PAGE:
Mr. WILKES: Well, that's the interesting thing. I mean when I started doing work on this project, people said, south side, what is the south side? Like they didn't even know it existed. Again, because most people are going to pull in the way we are, which is you come of the Circle Line and you get out on a dock and you're looking at this gorgeous restored great hall, and to the left of you is the south side, and for the most part, up until recently, you couldn't even see, like I said, the buildings; they were just so covered with growth.

So they used to use a term, the forgotten side, the south side, or the sad side. And it was left - probably when the island was officially close in '54, in 1954, it was pretty much abandoned. I mean it was as if the government just left, and they left the windows open. I was very fascinated, almost in - I think I wanted to be an archeologist when I was younger. And for me the exploration of this place was almost that kind of an experience, you know, like I was going through room by room and just capturing what I saw. I wanted to try to give the individual viewer of this work the experience they would have to view it there yourself for the first time.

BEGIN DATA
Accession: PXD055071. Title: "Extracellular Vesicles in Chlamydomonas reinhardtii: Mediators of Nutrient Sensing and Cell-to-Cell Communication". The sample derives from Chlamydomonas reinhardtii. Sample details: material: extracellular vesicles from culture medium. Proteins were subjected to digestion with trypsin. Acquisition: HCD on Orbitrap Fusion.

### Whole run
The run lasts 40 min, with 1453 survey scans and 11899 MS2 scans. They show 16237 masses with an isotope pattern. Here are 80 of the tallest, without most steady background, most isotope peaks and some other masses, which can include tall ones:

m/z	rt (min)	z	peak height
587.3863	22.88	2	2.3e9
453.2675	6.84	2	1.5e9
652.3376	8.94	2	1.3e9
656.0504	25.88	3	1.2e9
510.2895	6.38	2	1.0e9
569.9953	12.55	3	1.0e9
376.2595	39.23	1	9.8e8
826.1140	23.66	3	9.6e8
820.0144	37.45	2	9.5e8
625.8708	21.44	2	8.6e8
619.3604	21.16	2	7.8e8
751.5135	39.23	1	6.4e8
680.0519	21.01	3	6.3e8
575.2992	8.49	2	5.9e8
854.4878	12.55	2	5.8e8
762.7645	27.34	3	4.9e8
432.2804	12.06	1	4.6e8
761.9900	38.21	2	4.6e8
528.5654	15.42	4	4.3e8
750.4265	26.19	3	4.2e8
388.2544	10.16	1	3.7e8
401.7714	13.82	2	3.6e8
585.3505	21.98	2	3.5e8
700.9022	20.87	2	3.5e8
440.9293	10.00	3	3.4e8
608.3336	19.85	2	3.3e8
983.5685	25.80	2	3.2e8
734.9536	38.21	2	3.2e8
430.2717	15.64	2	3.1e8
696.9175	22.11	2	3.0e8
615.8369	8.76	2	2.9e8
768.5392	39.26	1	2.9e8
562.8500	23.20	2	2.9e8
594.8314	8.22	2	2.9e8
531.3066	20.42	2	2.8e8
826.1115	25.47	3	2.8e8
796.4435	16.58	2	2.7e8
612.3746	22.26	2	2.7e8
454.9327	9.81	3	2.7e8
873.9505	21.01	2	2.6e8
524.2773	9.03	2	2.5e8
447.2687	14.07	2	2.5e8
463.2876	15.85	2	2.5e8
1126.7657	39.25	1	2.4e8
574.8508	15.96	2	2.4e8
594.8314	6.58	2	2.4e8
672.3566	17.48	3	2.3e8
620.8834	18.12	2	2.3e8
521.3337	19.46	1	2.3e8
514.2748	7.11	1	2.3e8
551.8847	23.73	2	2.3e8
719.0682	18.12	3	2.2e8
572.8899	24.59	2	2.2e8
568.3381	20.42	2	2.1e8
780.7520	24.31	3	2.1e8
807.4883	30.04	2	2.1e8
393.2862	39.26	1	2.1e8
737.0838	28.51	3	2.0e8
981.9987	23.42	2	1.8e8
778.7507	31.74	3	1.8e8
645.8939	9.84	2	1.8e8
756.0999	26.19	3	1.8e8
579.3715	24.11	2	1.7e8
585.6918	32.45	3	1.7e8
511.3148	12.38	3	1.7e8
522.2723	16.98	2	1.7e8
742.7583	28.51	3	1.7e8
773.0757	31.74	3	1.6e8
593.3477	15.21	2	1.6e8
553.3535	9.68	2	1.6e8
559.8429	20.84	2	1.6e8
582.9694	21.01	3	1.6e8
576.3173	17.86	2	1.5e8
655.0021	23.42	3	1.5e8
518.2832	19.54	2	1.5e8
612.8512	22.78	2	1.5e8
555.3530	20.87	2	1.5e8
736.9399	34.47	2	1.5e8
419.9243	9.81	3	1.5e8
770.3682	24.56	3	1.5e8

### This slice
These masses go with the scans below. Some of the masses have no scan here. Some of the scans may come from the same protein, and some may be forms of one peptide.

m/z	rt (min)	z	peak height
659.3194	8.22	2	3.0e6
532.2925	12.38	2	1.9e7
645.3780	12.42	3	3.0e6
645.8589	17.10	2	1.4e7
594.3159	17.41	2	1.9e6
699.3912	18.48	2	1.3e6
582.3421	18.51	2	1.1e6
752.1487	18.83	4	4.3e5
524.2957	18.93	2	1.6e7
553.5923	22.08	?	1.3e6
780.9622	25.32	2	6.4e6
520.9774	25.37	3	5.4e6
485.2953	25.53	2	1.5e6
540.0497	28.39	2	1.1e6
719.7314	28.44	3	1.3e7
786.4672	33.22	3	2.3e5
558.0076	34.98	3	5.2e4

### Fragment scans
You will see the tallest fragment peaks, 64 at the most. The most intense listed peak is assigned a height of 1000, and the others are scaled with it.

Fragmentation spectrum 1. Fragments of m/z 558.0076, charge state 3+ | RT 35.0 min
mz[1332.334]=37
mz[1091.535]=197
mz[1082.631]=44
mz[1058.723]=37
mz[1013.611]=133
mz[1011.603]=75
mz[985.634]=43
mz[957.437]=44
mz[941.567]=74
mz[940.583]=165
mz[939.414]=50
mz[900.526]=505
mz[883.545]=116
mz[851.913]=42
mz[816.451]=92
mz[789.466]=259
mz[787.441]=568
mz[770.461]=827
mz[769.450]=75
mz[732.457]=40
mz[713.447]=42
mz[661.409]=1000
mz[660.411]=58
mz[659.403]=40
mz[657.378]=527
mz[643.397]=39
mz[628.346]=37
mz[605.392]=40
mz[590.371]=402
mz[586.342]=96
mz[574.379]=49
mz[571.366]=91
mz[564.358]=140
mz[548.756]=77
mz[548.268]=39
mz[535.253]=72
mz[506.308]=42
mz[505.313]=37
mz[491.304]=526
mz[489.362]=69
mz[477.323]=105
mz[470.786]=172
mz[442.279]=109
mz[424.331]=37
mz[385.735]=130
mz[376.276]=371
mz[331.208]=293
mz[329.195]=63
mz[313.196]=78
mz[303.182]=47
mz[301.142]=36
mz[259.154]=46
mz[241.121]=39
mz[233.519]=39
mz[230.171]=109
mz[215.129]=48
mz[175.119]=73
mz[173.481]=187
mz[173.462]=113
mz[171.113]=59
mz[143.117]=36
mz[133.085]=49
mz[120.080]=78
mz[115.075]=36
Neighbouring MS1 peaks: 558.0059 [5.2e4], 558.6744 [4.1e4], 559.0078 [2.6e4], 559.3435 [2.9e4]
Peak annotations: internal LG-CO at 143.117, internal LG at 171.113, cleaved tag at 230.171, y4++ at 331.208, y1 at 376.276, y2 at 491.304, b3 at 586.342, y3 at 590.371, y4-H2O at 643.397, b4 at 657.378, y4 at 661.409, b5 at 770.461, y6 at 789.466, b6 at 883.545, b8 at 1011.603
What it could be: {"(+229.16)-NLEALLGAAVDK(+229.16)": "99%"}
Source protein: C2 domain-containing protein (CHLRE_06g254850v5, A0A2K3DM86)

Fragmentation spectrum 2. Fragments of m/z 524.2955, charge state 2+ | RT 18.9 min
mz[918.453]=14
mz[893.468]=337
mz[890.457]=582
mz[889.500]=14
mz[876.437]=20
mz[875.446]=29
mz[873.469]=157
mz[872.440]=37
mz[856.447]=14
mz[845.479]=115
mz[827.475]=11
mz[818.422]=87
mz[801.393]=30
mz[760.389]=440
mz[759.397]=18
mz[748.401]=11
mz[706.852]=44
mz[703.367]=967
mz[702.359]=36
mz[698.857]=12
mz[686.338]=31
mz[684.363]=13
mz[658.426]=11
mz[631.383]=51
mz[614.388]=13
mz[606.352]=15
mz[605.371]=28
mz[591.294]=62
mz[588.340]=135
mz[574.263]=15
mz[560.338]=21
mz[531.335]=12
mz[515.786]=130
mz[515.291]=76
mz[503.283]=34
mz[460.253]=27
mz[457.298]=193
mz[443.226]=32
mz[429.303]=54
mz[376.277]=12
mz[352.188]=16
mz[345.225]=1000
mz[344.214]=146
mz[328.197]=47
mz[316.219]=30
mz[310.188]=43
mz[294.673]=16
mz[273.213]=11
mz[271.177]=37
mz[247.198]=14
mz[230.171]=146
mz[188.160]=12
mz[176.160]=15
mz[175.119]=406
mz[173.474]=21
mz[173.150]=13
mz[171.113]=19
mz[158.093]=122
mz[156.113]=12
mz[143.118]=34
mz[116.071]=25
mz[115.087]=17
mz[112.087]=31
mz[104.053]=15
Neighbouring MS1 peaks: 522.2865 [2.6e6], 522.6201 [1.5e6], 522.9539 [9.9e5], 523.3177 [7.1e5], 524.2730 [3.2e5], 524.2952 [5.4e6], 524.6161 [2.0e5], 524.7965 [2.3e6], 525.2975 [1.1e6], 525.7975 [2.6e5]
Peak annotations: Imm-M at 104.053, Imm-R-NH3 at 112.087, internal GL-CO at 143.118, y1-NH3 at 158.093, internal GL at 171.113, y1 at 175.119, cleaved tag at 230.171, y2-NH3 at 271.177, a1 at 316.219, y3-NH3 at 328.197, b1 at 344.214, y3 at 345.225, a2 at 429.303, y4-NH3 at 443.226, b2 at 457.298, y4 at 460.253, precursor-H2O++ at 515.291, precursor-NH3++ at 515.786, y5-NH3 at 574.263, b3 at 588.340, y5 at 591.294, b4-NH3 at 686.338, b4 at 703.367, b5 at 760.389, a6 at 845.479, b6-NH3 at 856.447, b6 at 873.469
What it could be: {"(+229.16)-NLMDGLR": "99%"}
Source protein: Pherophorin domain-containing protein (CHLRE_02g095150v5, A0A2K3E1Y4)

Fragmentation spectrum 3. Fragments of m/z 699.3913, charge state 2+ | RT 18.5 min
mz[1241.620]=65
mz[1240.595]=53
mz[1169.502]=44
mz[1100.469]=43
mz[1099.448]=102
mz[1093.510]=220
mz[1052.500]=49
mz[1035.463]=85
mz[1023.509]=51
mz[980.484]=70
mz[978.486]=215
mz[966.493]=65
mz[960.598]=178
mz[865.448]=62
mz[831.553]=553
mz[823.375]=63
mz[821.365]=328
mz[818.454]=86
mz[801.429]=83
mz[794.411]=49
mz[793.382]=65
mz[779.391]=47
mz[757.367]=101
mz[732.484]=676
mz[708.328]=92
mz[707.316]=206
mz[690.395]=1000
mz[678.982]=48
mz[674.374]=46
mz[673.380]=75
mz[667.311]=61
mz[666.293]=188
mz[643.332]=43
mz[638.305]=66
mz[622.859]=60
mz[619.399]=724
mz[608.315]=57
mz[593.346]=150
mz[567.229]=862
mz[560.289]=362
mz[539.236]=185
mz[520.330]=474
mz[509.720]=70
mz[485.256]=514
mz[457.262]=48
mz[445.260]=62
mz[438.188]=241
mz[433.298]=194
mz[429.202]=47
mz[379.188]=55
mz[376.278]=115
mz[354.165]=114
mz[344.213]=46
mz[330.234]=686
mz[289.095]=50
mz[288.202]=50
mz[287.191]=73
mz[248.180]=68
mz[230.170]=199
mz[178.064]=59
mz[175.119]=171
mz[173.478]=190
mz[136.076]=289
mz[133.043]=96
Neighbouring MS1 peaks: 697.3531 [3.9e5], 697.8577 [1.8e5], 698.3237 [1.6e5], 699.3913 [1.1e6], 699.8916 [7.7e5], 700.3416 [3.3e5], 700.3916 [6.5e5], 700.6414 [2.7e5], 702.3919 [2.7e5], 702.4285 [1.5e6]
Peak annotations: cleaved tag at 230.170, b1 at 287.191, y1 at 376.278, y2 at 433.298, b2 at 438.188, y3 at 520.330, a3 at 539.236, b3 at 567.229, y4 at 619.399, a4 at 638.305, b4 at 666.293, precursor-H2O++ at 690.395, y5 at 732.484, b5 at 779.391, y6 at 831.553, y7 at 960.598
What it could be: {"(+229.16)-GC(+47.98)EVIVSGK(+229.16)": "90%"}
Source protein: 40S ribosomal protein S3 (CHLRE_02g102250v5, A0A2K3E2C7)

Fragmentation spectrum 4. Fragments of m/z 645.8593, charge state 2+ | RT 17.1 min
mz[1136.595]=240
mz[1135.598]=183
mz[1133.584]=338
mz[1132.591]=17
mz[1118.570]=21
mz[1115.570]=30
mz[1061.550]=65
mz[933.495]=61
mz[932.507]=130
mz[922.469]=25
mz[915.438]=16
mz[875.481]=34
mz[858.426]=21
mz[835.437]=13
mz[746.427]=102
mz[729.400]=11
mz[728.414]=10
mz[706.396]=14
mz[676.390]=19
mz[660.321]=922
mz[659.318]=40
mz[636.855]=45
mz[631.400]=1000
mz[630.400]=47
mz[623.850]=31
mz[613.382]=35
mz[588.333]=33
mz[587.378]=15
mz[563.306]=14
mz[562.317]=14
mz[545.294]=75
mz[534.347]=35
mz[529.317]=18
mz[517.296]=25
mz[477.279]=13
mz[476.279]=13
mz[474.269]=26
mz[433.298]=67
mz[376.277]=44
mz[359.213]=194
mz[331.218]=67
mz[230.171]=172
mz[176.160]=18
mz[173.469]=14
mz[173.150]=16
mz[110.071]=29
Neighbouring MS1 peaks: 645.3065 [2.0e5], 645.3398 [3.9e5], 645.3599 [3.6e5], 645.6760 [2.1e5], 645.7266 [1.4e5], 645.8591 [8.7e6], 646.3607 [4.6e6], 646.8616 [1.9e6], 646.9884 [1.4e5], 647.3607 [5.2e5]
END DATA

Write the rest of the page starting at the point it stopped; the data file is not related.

SCOTT: Now here we are approaching, and of course on the right hand side where we're coming in, which where the great hall is...

Mr. WILKES: And this is the very building, by the way. This is another portion that I photographed. And these wonderful lead eagles...

(Soundbite of tourists)

SCOTT: So while the hundreds of tourists speaking scores of languages head to the great hall, we donned hard hats and walked to the forgotten side over dry eaves and broken glass. The ceiling is low. The chill, gray and dampness of the outdoors seep into the hallways. You find yourself thinking, who else - has anybody else walked here for 50 years?

When we first walked in here, you - very few people have been here - for 50 years? Forty-seven years?

Mr. WILKES: Yeah. Yeah, and people would come through periodically to look at it. But I think what was unique about my experience was that I actually study this place for five years. You know, I really had a unique arrangement where I was able to come and go and photograph it through every season. I waited, oh gosh, over four years just for snowfall to hit this island.